When Lagomarsino makes reference to the colonial histories of the South American continent, he does so in a manner that expresses the ways in which the artist himself, and therefore to a large extent his autobiographical work, are products and manifestations of colonisation and its aftereffects
Similarly, when Lagomarsino makes reference to the colonial histories of the South American continent, as he has done in more recent works, moving away from migration as his central theme (though of course the two subjects are entwined, as both involve some aspect of travel), he does so in a manner that expresses the ways in which the artist himself, and therefore to a large extent his autobiographical work, are products and manifestations of colonisation and its aftereffects.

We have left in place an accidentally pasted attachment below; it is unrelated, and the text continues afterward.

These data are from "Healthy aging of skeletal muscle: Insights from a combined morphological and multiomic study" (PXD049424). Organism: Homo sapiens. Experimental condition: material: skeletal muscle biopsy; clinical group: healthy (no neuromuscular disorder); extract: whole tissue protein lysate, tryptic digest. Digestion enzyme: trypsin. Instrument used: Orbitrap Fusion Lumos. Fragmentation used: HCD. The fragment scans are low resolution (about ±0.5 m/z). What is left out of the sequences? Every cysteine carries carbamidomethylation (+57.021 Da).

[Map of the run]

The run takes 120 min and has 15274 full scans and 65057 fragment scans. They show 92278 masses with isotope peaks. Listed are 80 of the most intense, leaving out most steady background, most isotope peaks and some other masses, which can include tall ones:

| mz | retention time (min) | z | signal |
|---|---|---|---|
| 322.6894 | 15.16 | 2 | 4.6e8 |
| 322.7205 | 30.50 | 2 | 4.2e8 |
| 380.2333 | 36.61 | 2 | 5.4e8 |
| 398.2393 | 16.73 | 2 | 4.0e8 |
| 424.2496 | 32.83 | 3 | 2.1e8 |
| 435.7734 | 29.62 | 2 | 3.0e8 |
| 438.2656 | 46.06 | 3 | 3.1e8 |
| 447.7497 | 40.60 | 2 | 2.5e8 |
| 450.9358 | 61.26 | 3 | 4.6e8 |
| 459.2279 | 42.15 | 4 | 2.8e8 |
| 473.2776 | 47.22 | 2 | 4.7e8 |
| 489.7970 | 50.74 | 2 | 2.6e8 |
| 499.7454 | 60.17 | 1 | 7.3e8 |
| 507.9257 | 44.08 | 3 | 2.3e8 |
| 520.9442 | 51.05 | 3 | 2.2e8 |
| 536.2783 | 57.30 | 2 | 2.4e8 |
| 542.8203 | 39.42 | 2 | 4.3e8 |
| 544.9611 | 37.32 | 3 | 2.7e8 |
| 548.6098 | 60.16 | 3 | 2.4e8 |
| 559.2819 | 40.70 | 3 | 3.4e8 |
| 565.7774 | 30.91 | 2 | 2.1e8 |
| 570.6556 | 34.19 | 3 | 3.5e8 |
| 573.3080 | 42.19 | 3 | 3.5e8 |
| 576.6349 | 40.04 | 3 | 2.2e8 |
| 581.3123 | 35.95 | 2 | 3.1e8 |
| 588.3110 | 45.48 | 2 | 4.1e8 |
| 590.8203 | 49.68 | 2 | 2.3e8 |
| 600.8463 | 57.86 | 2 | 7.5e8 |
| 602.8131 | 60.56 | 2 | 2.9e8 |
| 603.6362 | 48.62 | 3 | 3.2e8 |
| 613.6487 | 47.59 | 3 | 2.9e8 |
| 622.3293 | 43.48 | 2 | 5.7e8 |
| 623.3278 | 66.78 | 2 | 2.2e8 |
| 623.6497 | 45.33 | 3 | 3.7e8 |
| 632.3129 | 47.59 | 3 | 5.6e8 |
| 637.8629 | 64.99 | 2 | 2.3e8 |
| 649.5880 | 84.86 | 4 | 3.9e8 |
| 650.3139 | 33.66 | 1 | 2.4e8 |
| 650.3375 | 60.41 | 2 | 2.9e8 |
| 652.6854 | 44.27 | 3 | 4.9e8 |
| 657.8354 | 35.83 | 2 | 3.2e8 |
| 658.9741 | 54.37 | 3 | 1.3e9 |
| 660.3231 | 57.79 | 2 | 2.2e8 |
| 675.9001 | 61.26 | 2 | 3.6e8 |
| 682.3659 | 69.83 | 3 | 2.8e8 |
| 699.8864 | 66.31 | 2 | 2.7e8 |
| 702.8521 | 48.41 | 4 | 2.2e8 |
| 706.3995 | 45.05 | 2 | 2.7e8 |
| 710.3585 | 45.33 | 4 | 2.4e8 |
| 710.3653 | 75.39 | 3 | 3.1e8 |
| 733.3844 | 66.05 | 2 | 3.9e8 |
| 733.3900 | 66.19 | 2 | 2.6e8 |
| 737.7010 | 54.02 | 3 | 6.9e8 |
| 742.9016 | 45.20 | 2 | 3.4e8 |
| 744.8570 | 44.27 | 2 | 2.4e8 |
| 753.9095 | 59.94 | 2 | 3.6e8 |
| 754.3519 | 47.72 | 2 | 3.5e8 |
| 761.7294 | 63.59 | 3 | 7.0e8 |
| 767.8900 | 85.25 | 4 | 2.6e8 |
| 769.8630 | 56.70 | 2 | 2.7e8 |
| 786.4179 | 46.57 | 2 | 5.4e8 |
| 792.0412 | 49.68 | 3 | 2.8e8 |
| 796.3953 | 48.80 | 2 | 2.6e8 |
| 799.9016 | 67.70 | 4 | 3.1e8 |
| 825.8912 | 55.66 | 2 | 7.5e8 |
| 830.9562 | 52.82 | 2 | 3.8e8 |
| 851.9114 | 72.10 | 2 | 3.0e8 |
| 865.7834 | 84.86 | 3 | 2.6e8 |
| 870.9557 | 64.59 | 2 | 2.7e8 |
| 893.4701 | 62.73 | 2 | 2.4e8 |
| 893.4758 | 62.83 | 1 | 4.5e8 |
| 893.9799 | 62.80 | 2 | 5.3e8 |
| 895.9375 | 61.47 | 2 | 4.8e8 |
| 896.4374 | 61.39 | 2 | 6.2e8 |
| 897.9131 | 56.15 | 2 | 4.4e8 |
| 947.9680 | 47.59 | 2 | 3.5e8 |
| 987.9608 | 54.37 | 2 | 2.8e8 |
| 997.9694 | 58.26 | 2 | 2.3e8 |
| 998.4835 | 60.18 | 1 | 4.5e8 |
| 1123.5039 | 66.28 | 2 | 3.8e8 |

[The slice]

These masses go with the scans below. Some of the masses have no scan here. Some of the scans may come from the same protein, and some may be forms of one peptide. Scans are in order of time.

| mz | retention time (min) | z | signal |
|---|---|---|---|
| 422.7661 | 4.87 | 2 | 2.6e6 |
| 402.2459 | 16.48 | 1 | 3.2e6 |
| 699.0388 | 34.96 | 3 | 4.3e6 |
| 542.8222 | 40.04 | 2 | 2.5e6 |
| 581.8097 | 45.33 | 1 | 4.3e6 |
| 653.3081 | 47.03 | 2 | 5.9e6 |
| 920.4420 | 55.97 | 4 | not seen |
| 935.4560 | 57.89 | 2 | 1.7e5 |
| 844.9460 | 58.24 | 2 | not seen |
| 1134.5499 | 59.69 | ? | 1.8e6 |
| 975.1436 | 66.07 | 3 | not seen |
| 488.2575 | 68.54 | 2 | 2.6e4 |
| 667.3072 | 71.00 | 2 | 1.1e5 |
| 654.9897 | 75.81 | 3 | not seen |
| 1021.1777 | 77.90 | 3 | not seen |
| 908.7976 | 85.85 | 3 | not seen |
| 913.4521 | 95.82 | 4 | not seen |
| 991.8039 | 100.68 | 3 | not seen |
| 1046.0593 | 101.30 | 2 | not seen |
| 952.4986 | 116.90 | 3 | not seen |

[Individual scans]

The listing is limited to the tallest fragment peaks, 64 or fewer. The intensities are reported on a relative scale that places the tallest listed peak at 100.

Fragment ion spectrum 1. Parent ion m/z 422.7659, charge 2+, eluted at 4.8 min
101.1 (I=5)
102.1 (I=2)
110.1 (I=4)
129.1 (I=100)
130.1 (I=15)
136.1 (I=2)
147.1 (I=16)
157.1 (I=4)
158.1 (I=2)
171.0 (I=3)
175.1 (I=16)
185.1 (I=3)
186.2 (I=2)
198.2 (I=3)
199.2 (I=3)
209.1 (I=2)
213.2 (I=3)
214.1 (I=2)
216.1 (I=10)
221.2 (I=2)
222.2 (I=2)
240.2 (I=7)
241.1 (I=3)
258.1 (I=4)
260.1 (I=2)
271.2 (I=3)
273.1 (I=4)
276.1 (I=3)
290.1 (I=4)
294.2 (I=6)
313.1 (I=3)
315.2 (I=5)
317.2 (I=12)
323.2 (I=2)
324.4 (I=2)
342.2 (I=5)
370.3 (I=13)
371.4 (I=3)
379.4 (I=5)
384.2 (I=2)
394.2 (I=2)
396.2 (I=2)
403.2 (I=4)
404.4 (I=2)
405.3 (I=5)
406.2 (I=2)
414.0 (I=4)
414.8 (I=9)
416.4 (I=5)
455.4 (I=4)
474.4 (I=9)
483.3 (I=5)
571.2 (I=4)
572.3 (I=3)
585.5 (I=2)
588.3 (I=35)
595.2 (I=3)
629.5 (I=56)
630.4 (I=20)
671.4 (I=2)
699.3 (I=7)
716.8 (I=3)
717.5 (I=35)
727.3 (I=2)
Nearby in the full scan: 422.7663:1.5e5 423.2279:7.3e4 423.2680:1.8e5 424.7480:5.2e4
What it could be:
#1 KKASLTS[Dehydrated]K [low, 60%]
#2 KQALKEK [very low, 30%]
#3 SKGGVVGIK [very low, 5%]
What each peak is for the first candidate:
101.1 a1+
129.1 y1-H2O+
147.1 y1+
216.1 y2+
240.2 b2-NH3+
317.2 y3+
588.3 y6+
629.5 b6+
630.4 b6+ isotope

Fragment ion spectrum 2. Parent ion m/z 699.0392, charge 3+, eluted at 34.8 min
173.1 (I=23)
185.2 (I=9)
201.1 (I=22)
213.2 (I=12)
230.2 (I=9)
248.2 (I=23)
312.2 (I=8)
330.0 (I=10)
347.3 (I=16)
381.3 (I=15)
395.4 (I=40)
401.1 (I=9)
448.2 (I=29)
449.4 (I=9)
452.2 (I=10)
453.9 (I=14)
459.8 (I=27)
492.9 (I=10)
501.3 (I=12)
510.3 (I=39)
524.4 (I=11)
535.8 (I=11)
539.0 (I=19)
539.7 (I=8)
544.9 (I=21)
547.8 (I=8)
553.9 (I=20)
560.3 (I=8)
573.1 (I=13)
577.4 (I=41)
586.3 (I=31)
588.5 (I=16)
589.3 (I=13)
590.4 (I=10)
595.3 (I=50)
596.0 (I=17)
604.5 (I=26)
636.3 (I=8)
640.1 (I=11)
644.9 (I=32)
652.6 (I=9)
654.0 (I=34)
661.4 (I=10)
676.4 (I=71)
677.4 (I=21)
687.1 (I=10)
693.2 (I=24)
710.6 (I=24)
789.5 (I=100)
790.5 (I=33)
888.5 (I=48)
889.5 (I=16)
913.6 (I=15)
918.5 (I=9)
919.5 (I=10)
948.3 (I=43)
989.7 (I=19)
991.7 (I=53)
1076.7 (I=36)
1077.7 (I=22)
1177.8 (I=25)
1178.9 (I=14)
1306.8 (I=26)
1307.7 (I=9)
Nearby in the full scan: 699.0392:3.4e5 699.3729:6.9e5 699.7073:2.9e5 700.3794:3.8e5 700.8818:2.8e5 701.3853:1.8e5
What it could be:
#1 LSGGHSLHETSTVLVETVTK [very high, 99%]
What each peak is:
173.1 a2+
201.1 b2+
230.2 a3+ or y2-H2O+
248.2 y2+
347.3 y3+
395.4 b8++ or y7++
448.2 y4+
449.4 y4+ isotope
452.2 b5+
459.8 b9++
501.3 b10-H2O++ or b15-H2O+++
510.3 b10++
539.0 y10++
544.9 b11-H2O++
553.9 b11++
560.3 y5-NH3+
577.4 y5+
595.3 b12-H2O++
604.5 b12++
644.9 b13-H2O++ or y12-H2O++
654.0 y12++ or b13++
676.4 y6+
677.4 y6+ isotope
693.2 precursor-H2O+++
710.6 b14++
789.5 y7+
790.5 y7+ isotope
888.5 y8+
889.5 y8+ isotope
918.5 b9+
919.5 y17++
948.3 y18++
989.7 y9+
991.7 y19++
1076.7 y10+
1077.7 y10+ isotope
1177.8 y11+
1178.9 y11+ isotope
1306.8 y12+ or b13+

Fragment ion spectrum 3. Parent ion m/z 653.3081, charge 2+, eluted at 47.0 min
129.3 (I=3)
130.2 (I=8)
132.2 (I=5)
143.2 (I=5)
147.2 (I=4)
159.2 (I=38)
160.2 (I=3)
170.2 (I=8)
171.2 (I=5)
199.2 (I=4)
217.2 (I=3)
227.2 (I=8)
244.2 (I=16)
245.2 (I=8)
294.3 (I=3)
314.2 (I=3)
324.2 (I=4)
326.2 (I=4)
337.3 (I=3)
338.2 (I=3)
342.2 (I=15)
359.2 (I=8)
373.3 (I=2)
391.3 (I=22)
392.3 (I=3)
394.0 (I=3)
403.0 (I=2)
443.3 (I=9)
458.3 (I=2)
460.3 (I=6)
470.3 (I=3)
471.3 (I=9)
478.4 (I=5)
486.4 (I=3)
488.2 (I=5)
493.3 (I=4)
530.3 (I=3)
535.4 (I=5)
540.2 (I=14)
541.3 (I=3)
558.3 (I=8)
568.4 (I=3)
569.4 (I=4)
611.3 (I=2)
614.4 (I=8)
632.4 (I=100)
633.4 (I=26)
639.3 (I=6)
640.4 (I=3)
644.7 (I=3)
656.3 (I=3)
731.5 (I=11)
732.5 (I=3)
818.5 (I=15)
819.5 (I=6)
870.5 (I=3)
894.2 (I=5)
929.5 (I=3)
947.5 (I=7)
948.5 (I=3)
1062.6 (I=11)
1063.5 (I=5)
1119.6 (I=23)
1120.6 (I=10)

There is an apocryphal tale that concerns an argument Christopher Columbus had with a nobleman who claimed that the ‘discovery’ of America was hardly a great feat, and that someone else would have landed on the continent sooner or later. By way of reply, the explorer is said to have asked for an egg and wagered that his interlocutor would not be able to balance it on its end. Once this nobleman had failed to do so, and to demonstrate that something only seems easy retrospectively, Columbus tapped the egg’s bottom flat and stood it upright. Lagomarsino’s 2013 inkjet print Europe is Impossible to Defend features William Hogarth’s 1752 etching of this moment (Columbus Breaking the Egg), with Lagomarsino’s damning titular phrase silk-screened across its centre in gold. The story of the explorer’s egg surfaces again in the video installation More delicate than the historians’ are the map-makers’ colours (2012–13, the title taken from the last line of Elizabeth Bishop’s 1935 poem ‘The Map’). A handheld digital camera captures Lagomarsino and his father in the Parque de San Jerónimo in Seville unwrapping two parcels the artist has brought to Spain from Argentina. The packages contain boxes of eggs, which the two are shown carrying as they approach the park’s monstrously giant sculpture depicting Columbus inside an egglike structure (by artist Zurab Tsereteli). Lagomarsino and his father take the carton’s contents out one by one and start to hurl them at the monument. The video is often installed alongside a half dozen eggs on a shelf against the artist’s 2013 wallpaper EntreMundos, which sports repeating symbols of conquest: a knight and a galleon.